Fallen US soldiers have saved hundreds of lives by donating their organs in European countries with huge organ shortages, report reveals
- An NBC report reveals US soldiers have saved many European lives by organ donation
- Their organs wouldn’t make it across the Atlantic, so they have been donated locally
- In Germany, organ donation is still taboo and thousands die waiting for organs
- Since 2003, 236 organs have been donated by 83 US officers to patients in eight European countries after they were killed in Afghanistan and Iraq
- That includes 25-year-old David Smith, killed by a suicide bomb in January 2010
Dozens of fallen US soldiers have given dying Europeans a second chance at life by donating their organs.
In Germany, and other nearby countries, organ donations are more taboo than in the United States. In 2018, 2,000 of the 10,000 people waiting for an organ died on a barely-budging list.
According to a new report by NBC, the families of US servicemen have helped provide a glimmer of hope to at least a few hundred of people who were not expected to make it.
Their organs – particularly their hearts, lungs and livers – would not have been viable after an hours-long flight back to the US, but could be given to locals in need.
Since 2003, 236 organs have been donated by 83 US officers to patients in eight European countries after they were killed or suffered unsurvivable wounds on the battlefields in Afghanistan and Iraq.
That includes 25-year-old David Smith, whose mother Mary McWilliams spoke to NBC about being flown to Landstuhl Regional Medical Center in January 2010 to her son’s hospital bedside.
Sgt David J Smith (pictured with his girlfriend Kim and their dog Jade) saved lives by donating his organs after suffering head injuries from a suicide bomb in Afghanistan
Smith, who was in the Marine Corps, suffered fatal head wounds stood near a suicide bomber in Afghanistan, and doctors spent days trying to treat him.
McWilliams told NBC she was brought to see her son to say goodbye, and to discuss his donating his organs.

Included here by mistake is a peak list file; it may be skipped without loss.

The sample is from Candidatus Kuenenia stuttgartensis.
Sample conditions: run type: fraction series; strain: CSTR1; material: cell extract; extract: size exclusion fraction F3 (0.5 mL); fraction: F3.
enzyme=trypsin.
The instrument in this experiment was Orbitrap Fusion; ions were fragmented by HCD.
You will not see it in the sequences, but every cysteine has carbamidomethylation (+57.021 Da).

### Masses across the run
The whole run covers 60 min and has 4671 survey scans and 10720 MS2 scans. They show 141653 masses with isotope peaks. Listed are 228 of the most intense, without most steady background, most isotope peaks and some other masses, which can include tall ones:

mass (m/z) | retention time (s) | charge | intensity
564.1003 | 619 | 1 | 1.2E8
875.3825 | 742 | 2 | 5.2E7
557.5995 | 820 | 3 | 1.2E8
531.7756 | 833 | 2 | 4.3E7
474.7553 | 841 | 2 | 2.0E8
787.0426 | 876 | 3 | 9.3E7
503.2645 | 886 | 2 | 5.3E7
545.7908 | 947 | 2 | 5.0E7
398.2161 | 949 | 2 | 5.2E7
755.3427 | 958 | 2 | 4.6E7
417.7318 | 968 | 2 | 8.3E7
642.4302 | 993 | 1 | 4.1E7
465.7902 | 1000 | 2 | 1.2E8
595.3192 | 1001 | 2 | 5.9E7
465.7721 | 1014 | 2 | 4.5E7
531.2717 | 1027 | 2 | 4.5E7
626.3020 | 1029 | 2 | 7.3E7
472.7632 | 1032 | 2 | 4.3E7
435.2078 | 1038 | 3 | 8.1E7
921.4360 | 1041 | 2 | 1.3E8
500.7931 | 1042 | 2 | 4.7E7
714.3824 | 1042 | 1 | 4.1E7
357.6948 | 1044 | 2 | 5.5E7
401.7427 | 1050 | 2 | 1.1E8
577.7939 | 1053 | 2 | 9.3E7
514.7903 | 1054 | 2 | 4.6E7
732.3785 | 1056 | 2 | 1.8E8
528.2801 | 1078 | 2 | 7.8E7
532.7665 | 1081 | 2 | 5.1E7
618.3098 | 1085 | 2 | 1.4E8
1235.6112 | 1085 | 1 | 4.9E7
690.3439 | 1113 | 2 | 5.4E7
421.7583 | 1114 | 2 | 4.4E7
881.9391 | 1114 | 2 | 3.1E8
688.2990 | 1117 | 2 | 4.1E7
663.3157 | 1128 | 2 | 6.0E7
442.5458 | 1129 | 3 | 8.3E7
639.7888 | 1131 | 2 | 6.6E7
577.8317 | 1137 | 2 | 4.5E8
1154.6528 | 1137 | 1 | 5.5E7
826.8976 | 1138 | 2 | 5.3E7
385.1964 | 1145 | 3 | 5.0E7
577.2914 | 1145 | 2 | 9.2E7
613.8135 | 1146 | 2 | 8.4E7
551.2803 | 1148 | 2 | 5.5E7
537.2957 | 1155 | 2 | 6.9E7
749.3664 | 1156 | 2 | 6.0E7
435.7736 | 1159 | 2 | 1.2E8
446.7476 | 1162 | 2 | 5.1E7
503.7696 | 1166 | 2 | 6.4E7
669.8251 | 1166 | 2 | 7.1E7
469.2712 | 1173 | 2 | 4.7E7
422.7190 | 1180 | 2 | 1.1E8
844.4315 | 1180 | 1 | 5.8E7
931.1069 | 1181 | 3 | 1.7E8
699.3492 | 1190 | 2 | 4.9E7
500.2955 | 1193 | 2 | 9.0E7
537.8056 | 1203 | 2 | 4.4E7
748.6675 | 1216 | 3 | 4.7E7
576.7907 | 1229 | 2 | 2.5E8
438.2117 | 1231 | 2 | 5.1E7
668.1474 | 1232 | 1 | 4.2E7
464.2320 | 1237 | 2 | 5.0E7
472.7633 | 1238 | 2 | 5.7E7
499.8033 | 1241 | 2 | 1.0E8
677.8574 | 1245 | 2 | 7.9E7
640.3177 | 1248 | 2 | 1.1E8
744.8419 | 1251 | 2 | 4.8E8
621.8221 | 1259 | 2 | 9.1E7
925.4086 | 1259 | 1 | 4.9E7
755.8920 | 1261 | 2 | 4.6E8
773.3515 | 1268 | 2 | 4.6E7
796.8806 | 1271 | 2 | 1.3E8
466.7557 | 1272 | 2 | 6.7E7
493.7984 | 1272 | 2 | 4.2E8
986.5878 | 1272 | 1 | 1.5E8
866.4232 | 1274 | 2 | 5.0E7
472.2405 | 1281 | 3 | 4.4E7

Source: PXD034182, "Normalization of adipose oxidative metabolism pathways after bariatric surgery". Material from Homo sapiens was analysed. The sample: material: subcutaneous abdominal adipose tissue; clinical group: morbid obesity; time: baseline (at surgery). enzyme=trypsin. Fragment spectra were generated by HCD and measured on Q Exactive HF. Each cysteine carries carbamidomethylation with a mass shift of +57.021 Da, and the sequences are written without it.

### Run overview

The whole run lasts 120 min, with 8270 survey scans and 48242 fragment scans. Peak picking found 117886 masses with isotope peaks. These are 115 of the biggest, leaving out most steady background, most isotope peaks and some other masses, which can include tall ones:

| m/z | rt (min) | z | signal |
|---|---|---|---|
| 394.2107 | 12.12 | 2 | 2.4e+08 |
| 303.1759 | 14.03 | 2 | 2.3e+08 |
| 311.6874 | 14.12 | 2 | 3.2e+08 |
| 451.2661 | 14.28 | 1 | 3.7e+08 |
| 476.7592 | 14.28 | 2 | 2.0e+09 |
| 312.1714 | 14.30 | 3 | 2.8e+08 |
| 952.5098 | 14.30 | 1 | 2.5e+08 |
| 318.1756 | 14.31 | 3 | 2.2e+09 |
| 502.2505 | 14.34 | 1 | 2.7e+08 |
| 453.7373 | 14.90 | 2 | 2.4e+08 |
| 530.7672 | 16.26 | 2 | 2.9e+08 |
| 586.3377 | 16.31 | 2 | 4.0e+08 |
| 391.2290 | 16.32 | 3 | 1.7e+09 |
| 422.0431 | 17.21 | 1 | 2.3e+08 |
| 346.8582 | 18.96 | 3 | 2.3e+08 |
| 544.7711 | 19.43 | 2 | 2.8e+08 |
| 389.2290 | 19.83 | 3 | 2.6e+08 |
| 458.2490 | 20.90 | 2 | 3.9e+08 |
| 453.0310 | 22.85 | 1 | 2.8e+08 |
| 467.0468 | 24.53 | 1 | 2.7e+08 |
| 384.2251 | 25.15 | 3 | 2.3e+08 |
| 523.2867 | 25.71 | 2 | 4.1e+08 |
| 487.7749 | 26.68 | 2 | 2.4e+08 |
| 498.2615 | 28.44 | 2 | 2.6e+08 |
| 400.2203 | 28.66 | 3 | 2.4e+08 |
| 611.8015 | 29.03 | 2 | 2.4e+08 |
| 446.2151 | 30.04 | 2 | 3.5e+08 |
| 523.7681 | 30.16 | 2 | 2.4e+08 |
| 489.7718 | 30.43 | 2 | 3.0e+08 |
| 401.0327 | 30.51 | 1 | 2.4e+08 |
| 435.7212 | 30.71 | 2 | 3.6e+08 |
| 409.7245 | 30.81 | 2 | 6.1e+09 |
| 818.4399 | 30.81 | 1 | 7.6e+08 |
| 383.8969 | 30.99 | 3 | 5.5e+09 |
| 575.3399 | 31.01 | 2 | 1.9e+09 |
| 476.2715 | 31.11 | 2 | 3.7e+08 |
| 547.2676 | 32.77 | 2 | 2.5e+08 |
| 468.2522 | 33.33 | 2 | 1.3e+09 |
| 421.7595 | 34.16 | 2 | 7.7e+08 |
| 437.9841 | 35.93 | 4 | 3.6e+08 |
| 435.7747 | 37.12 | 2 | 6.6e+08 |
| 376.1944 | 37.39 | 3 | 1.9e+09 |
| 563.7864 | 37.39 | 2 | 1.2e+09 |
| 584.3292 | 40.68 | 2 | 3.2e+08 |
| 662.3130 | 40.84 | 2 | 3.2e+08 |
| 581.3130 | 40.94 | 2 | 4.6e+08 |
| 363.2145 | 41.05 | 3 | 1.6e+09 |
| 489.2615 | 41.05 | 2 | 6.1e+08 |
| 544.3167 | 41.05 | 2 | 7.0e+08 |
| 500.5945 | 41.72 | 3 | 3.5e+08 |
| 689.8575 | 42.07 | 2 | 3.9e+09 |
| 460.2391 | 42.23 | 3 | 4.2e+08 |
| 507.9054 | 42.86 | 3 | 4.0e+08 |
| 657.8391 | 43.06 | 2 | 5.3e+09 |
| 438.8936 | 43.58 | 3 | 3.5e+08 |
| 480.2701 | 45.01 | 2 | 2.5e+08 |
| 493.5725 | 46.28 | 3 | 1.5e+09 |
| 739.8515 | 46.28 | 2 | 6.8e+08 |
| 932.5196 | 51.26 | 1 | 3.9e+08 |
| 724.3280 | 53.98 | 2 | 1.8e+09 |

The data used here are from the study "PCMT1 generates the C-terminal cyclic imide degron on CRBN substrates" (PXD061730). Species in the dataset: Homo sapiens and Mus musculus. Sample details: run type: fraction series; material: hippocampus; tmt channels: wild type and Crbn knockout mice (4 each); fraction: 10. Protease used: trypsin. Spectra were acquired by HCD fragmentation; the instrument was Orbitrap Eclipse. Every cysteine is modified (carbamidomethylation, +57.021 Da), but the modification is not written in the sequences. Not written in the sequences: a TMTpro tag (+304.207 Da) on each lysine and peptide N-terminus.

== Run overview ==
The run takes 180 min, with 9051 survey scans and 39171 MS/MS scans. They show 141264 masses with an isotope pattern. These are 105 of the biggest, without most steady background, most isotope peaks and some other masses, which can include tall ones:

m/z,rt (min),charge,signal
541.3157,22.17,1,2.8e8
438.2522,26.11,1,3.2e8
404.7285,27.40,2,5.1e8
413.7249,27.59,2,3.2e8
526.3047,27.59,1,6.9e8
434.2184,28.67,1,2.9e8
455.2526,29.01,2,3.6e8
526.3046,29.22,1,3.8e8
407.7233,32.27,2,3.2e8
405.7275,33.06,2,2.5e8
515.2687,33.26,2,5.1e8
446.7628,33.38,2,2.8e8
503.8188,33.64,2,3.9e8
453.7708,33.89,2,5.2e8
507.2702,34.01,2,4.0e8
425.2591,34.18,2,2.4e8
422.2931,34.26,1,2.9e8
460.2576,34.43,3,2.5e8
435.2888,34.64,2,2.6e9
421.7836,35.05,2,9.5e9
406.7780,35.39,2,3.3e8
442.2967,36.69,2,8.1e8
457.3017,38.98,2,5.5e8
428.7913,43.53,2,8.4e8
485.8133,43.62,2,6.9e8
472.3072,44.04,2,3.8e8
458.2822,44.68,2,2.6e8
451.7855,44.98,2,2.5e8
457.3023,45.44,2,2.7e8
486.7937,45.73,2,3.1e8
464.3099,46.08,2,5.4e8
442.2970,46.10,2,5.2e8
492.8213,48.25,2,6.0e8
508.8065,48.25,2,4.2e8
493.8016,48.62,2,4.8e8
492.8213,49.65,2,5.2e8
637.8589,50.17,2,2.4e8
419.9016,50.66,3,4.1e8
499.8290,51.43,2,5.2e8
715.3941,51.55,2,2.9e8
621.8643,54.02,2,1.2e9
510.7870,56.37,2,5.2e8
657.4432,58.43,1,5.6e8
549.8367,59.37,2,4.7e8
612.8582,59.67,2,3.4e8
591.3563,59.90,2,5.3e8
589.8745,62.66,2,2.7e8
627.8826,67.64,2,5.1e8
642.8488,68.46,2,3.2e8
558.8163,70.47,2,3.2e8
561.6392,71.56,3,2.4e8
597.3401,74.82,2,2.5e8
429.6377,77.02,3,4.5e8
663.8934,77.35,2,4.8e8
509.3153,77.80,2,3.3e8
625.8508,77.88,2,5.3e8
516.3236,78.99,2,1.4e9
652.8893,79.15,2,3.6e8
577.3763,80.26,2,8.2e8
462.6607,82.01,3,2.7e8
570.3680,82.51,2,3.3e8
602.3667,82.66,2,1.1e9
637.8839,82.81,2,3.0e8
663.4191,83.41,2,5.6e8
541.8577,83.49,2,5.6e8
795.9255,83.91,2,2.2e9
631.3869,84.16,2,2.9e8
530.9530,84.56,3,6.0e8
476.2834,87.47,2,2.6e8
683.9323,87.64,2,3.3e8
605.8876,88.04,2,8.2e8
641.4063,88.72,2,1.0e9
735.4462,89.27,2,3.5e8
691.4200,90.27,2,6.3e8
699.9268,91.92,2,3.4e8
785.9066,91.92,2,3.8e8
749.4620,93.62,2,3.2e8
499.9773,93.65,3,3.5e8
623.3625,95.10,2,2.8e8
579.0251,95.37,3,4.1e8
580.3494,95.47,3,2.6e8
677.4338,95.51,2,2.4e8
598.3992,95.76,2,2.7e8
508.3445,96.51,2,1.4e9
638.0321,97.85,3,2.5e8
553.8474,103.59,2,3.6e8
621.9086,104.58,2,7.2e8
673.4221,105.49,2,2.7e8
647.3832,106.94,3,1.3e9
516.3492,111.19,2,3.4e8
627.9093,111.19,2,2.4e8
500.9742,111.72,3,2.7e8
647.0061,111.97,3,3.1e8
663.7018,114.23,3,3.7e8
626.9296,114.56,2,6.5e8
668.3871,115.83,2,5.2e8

She agreed, checking a box that had been left blank.
Now, she says, at least four people are living on his behalf, a man who would have been around the same age as him (now 34) with his heart, a teen with his liver, and others with his kidney and pancreas.
The German Foundation for Organ Transplantation told NBC that contributions from Smith and other American servicemen have been significant.
There are moves to make more organs more accessible in Germany, where scandals and tradition have scared citizens from checking that all-important donor box.
In April, Jens Spahn, Germany’s health minister, proposed a bill that would force Germans to opt out rather than opt in to donating their organs.
Smith’s mother told NBC at least four people are living on his behalf – a man who would have been around the same age as him (now 34) with his heart, a teen with his liver, and others with his kidney and pancreas
‘Twenty out of 28 European Union countries have similar systems and everything we have tried so far hasn’t led to a rise in donor figures,’ Spahn said.
But for now, the organ donation center set up at Landstuhl has been key to providing some relief for patients in need.
‘Every organ that is donated in Germany is a success story because we only had 955 organ donors in 2018, from a population of 80 million,’ Ana Barreiros, a doctor who works with the foundation, told the site.